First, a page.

I am well aware that so far I have spoken exclusively about writers in a medium defined by the combination of words and pictures, leaving me open to the accusation of naive literary bias. But I am well versed in comics criticism, and in the classroom I spend most of the time lecturing about form (paying attention to page layout, panel transitions, closure, etc.). Yet to the extent that it represented a step forward, Marvel in the 1970s was a writer-dominated phenomenon. Sometimes the writers in question had the good fortune of long relationships with their artistic collaborators, but often they found themselves writing for artists who either had not been selected yet or stepped in at the last minute. Moreover, while Gerber worked frequently with master craftsmen such as Gene Colan (and occasionally with fan sensation Frank Brunner), most of the time his artists were highly competent storytellers who never rose to the level of fan favorite (Sal Buscema, Jim Mooney). Englehart, too, was often paired with Buscema, and even with such deeply unpopular artists as Don Heck and Frank Robbins (though Colan and Brunner illustrated some of his work as well). Only McGregor, the least acclaimed of the three, had more consistent luck in this regard (P. Craig Russell on War of the Worlds (Killraven), Billy Graham and Rich Buckler on Jungle Action (Black Panther), but saddled with Robbins nonetheless for part of Power Man (Luke Cage)). I will certainly pay attention to the artists’ contributions, but my subject matter is largely writer-driven work.
My conclusion will be about Chris Claremont, the X-Men scribe who turned Marvel’s mutants into a runaway commercial success. Claremont represents both the apotheosis and the downfall of 1970s interiority. In his wordy soap operas, Claremont made the inner lives of his heroes of paramount importance. But he did so by reviving and retooling Stan Lee’s declarative mode, with his characters carefully laying out their motivations and angst in lengthy monologues that, more than his plots, required a superhuman suspension of disbelief.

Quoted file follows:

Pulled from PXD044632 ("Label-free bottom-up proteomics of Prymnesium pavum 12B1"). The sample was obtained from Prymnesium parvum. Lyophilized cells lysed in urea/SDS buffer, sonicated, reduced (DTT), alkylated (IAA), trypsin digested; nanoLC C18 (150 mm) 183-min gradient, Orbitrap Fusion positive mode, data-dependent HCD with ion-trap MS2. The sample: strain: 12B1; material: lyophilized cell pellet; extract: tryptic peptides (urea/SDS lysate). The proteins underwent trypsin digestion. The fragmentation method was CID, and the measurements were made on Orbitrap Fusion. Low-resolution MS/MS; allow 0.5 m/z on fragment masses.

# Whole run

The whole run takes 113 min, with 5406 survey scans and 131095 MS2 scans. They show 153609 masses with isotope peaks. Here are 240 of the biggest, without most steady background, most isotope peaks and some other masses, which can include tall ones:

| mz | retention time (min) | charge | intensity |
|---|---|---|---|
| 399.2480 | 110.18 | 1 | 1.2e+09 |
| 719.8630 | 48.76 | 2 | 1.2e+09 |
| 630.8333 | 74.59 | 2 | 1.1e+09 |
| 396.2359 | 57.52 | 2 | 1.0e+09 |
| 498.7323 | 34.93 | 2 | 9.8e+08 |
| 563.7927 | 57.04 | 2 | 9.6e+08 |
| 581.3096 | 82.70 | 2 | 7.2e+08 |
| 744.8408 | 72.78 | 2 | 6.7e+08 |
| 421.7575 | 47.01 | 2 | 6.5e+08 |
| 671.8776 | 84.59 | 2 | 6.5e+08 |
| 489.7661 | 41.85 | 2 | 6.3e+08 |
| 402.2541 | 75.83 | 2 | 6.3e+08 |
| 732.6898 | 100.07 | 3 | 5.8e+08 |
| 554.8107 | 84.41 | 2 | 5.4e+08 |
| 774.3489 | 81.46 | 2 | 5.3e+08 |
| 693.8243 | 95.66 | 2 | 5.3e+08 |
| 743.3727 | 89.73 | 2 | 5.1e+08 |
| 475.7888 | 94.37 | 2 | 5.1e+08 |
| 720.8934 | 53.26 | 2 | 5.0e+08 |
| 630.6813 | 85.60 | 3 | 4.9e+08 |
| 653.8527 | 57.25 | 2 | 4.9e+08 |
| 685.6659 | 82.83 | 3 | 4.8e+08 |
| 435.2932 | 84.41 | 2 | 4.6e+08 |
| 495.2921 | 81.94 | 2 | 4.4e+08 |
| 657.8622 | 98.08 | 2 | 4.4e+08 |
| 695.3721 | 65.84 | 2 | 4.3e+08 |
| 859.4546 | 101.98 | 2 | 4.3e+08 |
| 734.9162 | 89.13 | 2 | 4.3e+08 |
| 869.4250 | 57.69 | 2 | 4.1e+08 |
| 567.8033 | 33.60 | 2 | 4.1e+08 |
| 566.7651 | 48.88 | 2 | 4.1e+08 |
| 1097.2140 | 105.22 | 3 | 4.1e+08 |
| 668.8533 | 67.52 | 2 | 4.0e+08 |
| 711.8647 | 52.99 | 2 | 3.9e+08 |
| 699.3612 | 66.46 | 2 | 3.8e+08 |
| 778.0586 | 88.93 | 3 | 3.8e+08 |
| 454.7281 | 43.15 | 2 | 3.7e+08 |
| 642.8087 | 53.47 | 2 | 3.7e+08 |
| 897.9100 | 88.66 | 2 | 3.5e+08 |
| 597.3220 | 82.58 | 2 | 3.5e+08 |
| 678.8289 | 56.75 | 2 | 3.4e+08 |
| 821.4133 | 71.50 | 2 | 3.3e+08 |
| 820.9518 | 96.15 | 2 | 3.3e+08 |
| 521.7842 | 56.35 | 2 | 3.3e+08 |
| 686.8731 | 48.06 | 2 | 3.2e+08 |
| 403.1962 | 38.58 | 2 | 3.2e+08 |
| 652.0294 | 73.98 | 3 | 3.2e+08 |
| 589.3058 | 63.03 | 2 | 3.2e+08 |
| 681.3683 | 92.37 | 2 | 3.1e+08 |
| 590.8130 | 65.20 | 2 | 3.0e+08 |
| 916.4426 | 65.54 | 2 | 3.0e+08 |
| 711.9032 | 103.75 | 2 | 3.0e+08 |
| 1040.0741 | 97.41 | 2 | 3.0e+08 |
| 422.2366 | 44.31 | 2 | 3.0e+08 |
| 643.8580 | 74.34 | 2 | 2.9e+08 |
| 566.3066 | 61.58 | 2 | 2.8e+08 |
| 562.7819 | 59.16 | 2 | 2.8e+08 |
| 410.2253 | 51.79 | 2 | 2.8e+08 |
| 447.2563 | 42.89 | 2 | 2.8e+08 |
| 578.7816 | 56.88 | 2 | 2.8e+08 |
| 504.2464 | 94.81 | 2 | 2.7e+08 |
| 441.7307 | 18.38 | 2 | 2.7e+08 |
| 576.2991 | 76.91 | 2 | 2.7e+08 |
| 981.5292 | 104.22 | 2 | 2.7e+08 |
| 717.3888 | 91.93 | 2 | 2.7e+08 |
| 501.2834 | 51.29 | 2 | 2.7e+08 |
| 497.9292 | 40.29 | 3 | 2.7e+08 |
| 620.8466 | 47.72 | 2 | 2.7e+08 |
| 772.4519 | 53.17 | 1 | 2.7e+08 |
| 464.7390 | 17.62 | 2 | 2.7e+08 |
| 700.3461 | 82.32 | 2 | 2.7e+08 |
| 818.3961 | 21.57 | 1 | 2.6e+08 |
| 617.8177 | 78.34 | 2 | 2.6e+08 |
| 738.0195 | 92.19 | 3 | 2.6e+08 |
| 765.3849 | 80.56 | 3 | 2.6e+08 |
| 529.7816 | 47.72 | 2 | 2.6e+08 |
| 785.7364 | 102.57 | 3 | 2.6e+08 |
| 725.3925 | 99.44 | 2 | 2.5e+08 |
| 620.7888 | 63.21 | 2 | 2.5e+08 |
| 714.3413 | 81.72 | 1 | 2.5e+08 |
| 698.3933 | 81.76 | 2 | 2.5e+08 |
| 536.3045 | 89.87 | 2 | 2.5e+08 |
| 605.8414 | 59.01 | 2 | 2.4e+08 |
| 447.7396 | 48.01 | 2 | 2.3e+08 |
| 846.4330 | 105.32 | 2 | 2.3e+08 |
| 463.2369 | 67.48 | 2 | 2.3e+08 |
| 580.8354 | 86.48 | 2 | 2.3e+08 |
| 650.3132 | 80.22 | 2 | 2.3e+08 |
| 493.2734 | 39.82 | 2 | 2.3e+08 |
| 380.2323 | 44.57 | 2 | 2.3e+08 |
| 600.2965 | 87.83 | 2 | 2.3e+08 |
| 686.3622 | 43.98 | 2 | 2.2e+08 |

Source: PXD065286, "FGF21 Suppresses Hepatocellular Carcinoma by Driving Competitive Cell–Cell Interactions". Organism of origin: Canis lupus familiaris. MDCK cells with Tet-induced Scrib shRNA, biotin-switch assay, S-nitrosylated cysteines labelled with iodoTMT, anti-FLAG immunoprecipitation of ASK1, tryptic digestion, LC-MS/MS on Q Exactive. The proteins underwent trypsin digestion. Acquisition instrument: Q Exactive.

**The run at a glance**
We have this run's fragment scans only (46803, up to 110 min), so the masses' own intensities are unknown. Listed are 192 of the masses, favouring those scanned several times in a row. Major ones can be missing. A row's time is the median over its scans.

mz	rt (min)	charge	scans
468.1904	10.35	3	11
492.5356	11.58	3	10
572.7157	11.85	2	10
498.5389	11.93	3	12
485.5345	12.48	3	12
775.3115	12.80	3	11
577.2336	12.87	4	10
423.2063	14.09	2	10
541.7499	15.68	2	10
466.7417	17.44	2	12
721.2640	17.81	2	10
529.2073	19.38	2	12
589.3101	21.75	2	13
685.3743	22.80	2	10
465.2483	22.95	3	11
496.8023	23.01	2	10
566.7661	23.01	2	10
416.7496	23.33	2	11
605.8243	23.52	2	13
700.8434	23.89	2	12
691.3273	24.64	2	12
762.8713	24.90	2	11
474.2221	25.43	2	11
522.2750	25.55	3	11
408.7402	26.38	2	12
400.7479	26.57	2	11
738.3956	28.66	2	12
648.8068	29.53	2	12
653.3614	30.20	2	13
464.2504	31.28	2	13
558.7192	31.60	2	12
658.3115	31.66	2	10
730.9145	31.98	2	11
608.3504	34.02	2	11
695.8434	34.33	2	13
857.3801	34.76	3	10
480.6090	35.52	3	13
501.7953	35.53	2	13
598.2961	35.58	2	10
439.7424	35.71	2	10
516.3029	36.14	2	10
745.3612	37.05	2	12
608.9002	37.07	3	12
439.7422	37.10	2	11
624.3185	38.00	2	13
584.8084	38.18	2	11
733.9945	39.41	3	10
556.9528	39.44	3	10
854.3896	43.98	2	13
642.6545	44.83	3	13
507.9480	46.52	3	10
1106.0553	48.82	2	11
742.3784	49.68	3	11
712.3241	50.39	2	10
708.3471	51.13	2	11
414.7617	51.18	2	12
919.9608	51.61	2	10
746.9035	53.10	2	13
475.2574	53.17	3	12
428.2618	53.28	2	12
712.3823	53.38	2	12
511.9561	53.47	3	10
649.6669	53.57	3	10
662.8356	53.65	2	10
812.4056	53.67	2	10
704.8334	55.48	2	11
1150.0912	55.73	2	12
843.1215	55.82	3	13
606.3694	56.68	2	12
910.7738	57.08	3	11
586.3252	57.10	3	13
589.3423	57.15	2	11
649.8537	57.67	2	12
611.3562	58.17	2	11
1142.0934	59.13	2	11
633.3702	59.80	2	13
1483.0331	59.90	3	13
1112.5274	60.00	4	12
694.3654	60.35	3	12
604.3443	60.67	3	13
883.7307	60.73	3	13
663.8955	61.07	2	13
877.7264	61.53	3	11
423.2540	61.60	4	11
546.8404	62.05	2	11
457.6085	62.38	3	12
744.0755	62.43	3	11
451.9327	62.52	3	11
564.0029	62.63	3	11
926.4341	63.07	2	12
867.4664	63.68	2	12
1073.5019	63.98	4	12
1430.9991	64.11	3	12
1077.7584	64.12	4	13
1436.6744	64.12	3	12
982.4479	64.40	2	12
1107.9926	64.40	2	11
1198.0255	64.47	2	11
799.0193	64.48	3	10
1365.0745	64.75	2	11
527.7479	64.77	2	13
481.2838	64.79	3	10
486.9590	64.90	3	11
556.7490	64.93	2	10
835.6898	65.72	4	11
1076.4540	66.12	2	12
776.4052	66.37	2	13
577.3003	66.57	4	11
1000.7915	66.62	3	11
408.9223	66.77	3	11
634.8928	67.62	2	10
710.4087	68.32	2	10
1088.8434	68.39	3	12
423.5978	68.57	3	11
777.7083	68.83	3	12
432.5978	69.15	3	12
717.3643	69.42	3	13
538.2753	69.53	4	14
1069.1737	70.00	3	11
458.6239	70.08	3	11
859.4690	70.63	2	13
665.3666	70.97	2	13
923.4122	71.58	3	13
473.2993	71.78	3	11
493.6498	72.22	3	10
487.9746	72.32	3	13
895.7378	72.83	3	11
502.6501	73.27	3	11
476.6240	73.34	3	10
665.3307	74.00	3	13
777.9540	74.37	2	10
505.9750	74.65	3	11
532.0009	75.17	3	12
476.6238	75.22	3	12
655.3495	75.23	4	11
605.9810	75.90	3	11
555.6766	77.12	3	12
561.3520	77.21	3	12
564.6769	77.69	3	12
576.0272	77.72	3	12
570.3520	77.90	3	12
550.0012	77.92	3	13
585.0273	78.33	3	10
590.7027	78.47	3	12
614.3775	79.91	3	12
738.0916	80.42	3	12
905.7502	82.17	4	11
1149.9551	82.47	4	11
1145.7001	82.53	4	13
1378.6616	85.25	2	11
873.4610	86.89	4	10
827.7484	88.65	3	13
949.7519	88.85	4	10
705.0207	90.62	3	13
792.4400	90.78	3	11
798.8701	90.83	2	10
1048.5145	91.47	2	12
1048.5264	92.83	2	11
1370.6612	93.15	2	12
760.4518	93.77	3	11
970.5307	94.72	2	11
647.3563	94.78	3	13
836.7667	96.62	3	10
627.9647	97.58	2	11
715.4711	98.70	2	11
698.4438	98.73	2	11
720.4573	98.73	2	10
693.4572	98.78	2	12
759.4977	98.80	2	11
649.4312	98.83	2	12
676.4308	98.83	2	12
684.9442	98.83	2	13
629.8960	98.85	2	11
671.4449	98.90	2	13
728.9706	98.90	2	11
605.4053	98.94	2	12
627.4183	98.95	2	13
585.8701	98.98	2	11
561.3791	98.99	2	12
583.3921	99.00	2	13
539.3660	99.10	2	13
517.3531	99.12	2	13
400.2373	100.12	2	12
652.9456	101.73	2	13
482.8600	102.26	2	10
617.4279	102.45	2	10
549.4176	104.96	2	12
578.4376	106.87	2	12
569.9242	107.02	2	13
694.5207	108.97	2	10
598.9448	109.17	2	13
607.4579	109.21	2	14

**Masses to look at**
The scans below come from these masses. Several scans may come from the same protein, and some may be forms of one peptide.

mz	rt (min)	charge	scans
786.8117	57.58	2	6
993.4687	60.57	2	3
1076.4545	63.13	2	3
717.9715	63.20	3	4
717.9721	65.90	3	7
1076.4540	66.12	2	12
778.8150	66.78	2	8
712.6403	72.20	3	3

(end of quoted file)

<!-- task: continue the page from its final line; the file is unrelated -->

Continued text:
Diamonds among the Garbage
As I imagine has already become clear, there is an inherent problem with trying to attract broader attention to these writers’ works: after finally reaching the point where the likes of Alan Moore, Art Spiegelman, Alison Bechdel, and Chris Ware are treated with respect, looking back to the Seventies once again requires that comics scholars and comics fans engage in the kind of special pleading that we only recently managed to set aside. The great graphic novelists of the past four decades (or at least the ones who have escaped the comics ghetto) might require attention and thought from their readers, but as cultural objects, they tend to be low-context. That is, they can be understood on their own terms without extensive footnoting about a century of comics art.
This is not the case with Moench, Wolfman, Englehart, Gerber, and McGregor. Or with any mainstream comics creator of their era. They were not writing “graphic novels;” they were making comic books. Chasing monthly deadlines in an industry whose products were collectible because they were ephemeral, they rarely produced stories that completely made sense to people picking up just a few issues here and there. Mainstream comics were not serialized novels; instead, they functioned as a continuous flow, with beginnings that were not only beginnings and endings that were never really endings.10 They referenced events in other comics starring other heroes, excelling at the creation of endlessly immersive worlds. As cultural artifacts, they require explanation and curation, as well as no small amount of patience with stylistic elements that do not work for a contemporary audience.
Strange Tales 181, page 15